Election 2017: How the Welsh Political Barometer Did

On respect in which the 2017 general election was certainly not dull was the opinion polling in Wales. Our first two Welsh Political Barometer polls of the election showed clear Conservative leads; there was then a dramatic turnaround, with the final three polls indicating that Labour had a distinct advantage.

 

The opinion polls are often judged around the accuracy of their voting intention figures in relation to the final result. So how did our ‘Final Call’ poll, published on the eve of polling day, compare to the actual election result in Wales?

 

The following table shows the percentage support levels in the final pre-election YouGov poll, and the actual election result, for the last three general elections in Wales:

 

 

Labour Conservative LibDems Plaid UKIP Others*
2010 Final Poll 35% 27% 23% 10% 5%
 

RESULT

 

36.2% 26.1% 20.1% 11.3% 6.2%
2015 Final Poll 38% 26% 7% 12% 13% 4%
 

RESULT

 

36.9% 27.2% 6.5% 12.1% 13.6% 3.7%
2017 Final Poll 46% 34% 5% 9% 5% 1%
RESULT 48.9% 33.6% 4.5% 10.4% 2.0% 0.5%

* Includes UKIP for 2010

 

The standard summary measure for the accuracy of a poll compared to the actual election outcome is the Mean Average Error: how far from the correct outcome the poll was, on average, across all the parties. For the YouGov polls in Wales, the mean average error figures are:

 

2010: 1.5

2015: 0.63

2017: 1.45

 

So how well did we do, overall? Of the three general elections in Wales where YouGov have polled, our final poll this time was the furthest away from the actual outcome with regards to the Labour party. However, we were still within the standard three percentage point ‘margin of error’. Moreover, as we saw with the national Assembly election last year, the previous tendency in many Welsh polls to overstate Labour support appears now to be something that YouGov have overcome. If anything, both last year (very slightly) and this year (to a marginally greater extent), Labour support has been under-stated. But on the big picture – Labour being well ahead of the Conservatives, who were in turn a long way ahead of the other parties – the final Welsh Political Barometer poll was very much correct.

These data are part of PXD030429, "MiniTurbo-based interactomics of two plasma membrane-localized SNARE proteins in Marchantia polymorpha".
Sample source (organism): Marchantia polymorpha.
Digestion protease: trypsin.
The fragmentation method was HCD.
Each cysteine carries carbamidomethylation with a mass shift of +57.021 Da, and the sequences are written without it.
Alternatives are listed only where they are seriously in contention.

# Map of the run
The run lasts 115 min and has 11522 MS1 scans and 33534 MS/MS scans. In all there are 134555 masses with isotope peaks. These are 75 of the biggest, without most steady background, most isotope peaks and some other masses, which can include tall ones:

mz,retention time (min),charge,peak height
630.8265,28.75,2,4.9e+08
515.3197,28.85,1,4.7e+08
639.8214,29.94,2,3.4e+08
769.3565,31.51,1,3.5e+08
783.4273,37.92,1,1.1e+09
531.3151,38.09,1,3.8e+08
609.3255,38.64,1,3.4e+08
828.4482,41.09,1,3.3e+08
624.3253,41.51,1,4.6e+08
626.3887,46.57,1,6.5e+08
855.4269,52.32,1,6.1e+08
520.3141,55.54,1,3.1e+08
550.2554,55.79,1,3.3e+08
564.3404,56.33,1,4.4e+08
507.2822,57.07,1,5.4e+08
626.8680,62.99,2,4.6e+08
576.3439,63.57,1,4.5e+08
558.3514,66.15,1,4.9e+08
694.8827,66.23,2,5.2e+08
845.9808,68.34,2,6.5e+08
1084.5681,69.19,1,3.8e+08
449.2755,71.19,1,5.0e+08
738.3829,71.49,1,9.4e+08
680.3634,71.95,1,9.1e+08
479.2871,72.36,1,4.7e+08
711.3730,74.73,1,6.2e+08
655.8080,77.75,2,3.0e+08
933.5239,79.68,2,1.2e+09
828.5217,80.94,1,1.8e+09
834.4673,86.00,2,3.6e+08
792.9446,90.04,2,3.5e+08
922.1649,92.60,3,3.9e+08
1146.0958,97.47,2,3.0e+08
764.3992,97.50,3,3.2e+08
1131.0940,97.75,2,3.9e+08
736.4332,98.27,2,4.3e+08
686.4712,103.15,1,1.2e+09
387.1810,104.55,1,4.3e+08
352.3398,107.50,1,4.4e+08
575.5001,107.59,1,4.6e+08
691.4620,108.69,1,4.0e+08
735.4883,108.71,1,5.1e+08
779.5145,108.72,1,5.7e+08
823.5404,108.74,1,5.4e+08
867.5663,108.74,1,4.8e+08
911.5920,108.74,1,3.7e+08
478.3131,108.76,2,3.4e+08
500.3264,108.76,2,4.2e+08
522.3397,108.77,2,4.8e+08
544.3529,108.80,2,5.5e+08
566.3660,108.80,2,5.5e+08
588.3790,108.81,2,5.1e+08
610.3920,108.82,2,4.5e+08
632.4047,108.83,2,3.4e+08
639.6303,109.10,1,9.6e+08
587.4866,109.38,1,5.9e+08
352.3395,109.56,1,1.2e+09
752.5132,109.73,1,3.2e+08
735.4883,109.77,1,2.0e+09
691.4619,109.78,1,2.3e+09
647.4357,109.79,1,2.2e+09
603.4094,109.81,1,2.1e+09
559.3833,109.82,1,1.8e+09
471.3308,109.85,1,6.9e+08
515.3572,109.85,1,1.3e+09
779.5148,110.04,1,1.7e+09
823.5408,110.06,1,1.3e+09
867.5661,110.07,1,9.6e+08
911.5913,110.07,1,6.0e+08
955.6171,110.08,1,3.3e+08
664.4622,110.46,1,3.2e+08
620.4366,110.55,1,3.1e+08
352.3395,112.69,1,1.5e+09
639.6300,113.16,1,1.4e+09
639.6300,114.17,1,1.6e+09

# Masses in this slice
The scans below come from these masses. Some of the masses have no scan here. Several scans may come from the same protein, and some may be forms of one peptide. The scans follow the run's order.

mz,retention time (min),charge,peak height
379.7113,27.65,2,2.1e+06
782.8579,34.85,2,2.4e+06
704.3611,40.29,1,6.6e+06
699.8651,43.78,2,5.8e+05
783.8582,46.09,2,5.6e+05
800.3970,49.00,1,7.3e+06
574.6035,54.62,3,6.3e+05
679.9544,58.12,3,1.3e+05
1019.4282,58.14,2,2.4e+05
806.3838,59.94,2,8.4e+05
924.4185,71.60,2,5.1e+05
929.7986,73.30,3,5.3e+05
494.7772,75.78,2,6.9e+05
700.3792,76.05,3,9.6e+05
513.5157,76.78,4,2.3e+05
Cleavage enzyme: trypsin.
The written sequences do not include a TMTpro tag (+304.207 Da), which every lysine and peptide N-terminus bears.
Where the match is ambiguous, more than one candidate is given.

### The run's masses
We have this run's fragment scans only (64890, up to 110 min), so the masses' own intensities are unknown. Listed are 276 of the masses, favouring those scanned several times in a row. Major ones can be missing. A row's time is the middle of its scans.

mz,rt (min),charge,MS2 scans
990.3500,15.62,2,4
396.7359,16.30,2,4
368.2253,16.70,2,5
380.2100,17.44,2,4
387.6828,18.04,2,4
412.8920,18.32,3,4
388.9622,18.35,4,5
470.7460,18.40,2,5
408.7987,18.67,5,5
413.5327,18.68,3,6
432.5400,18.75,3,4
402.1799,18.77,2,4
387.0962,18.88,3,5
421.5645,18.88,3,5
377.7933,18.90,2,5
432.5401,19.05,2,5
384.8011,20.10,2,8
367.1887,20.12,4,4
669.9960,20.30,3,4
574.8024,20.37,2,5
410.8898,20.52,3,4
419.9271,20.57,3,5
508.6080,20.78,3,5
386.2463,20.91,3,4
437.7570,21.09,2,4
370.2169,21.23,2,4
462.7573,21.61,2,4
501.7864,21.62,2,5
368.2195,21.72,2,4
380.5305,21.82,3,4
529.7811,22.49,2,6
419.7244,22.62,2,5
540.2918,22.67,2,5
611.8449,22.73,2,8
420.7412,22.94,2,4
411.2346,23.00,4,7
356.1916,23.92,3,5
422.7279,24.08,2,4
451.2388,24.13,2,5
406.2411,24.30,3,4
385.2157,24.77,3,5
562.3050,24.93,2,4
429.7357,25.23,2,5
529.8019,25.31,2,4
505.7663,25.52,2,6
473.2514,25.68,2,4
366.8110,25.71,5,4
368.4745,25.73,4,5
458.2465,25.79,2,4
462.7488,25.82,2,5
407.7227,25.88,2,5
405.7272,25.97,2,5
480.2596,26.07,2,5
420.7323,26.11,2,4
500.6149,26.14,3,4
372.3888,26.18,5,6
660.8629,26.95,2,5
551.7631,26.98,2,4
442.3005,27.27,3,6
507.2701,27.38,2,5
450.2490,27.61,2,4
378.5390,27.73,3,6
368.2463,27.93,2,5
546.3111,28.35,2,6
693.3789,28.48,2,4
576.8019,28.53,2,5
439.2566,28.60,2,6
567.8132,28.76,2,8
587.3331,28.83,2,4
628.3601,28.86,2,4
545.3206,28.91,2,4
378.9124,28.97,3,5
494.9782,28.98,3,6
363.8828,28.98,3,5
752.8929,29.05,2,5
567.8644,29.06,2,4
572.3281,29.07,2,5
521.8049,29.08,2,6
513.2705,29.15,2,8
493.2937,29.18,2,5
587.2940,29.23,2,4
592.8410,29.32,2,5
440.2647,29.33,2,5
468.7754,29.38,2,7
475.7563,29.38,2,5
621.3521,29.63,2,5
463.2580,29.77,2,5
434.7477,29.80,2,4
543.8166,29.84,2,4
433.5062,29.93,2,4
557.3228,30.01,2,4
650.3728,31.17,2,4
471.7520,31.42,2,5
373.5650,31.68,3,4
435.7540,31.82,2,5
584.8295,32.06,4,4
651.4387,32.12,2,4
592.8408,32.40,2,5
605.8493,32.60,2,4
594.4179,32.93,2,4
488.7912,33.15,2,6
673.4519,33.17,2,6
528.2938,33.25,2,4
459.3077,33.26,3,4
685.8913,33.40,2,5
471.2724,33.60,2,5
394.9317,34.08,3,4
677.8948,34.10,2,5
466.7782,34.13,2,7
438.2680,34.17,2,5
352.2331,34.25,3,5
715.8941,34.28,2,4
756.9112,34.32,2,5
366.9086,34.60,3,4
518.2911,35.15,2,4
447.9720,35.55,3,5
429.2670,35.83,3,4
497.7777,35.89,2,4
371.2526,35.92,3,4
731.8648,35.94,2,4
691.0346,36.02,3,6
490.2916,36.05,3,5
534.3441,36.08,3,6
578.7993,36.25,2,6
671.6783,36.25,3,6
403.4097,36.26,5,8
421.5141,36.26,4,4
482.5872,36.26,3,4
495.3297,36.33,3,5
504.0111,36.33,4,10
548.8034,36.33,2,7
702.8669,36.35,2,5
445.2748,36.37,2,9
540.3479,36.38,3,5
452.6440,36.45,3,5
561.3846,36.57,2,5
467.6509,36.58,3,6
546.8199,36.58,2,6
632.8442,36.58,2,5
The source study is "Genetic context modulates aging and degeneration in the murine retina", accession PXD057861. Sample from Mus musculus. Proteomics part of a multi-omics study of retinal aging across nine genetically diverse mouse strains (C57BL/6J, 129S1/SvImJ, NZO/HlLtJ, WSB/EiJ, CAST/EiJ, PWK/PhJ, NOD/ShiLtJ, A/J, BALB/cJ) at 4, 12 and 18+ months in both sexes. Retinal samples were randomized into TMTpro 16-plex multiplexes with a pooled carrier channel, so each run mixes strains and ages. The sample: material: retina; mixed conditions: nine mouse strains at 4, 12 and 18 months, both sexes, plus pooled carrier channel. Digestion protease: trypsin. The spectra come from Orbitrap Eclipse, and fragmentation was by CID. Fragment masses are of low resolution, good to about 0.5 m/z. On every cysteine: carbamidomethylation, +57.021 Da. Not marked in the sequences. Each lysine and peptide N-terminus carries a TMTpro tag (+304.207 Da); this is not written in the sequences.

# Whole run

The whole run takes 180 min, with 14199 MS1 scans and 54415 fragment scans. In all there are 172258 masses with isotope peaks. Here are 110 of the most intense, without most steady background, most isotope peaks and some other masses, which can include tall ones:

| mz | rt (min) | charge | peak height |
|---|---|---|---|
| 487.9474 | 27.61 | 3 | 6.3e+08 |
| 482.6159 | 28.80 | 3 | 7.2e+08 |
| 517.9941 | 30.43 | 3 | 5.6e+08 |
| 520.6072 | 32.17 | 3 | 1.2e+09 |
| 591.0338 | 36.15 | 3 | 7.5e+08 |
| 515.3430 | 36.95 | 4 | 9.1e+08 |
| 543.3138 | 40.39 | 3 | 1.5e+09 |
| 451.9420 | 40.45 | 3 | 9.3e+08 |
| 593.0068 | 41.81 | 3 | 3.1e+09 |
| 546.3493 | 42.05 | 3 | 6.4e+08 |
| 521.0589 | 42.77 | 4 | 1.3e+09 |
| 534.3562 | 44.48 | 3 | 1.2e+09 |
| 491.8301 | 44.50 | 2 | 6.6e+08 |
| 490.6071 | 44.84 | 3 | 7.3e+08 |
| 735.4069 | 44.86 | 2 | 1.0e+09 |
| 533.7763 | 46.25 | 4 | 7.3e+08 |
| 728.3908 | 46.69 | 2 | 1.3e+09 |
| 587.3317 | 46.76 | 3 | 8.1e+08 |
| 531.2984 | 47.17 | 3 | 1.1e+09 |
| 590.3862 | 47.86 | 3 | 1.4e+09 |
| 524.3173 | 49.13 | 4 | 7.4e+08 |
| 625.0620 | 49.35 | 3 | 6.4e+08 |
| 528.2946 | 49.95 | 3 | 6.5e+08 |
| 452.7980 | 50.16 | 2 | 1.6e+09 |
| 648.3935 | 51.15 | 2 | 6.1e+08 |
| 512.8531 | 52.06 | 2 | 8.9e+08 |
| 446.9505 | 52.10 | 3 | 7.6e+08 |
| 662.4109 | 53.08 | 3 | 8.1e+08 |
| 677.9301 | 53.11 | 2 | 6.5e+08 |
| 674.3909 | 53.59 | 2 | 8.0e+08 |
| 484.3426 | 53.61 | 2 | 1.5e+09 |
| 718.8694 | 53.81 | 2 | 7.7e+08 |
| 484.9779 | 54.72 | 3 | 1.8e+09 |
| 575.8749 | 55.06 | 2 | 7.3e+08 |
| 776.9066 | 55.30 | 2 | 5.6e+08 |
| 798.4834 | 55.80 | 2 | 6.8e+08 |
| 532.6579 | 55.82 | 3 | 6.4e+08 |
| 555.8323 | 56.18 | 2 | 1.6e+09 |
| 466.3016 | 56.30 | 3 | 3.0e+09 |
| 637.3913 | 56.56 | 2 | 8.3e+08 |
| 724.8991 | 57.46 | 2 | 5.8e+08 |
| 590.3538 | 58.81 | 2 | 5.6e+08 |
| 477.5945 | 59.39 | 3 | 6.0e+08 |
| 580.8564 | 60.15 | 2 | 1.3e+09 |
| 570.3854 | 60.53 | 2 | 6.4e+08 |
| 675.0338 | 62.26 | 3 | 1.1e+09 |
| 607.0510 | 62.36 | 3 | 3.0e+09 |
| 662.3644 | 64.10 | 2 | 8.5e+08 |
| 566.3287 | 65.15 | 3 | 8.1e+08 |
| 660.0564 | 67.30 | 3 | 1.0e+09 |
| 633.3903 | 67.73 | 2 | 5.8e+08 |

None of the three final pre-election polls that YouGov have done before general elections in Wales have ever been far out from the final Conservative vote share. There does appear to be a mild tendency – though no more than that – to under-state support for Plaid Cymru. The only significant error in the final poll this year was with regard to UKIP. But unlike in 2015, UKIP did not stand candidates everywhere in Wales in 2017, and some of those telling our poll that they were intending to vote for UKIP may not, in the end, have had the opportunity to do so.

 

The 2017 election saw major differences between some of the main polling companies’ Britain-wide polls in the final weeks of the campaign. That did make me a little nervous, to be frank, about our Welsh Political Barometer poll. I had no doubts about the professionalism of our colleagues at YouGov; as I have said here previously, I have always found them a joy to work with, and determined to spare no effort in getting things as right as we can make them. But when other much-respected companies, like ICM, were suggesting a significantly larger Conservative lead than were YouGov in the Britain-wide figures, it did suggest the possibility that our Welsh Political Barometer was giving a rather misleading picture. Had we been only one of several polls being run in Wales that would have mattered little, but being the only regular Welsh poll places greater influence upon those of us responsible for the Barometer poll. But our colleagues at YouGov did not let us down – well done to them.

Comments

  • Angharad

    One thing that has occurred to me, and I have heard no-one else mention, is this:
    How many people, when asked how they will vote, give the party they most hope will win, then when the election arrives and they know realistically that their party as no chance, vote for the one most likely to beat their opponents, instead?
    Although polls might try to take this into account with weightings, this election has doubtless been quite exceptional in terms of tactical voting, and could account for some of the discrepancies we see here.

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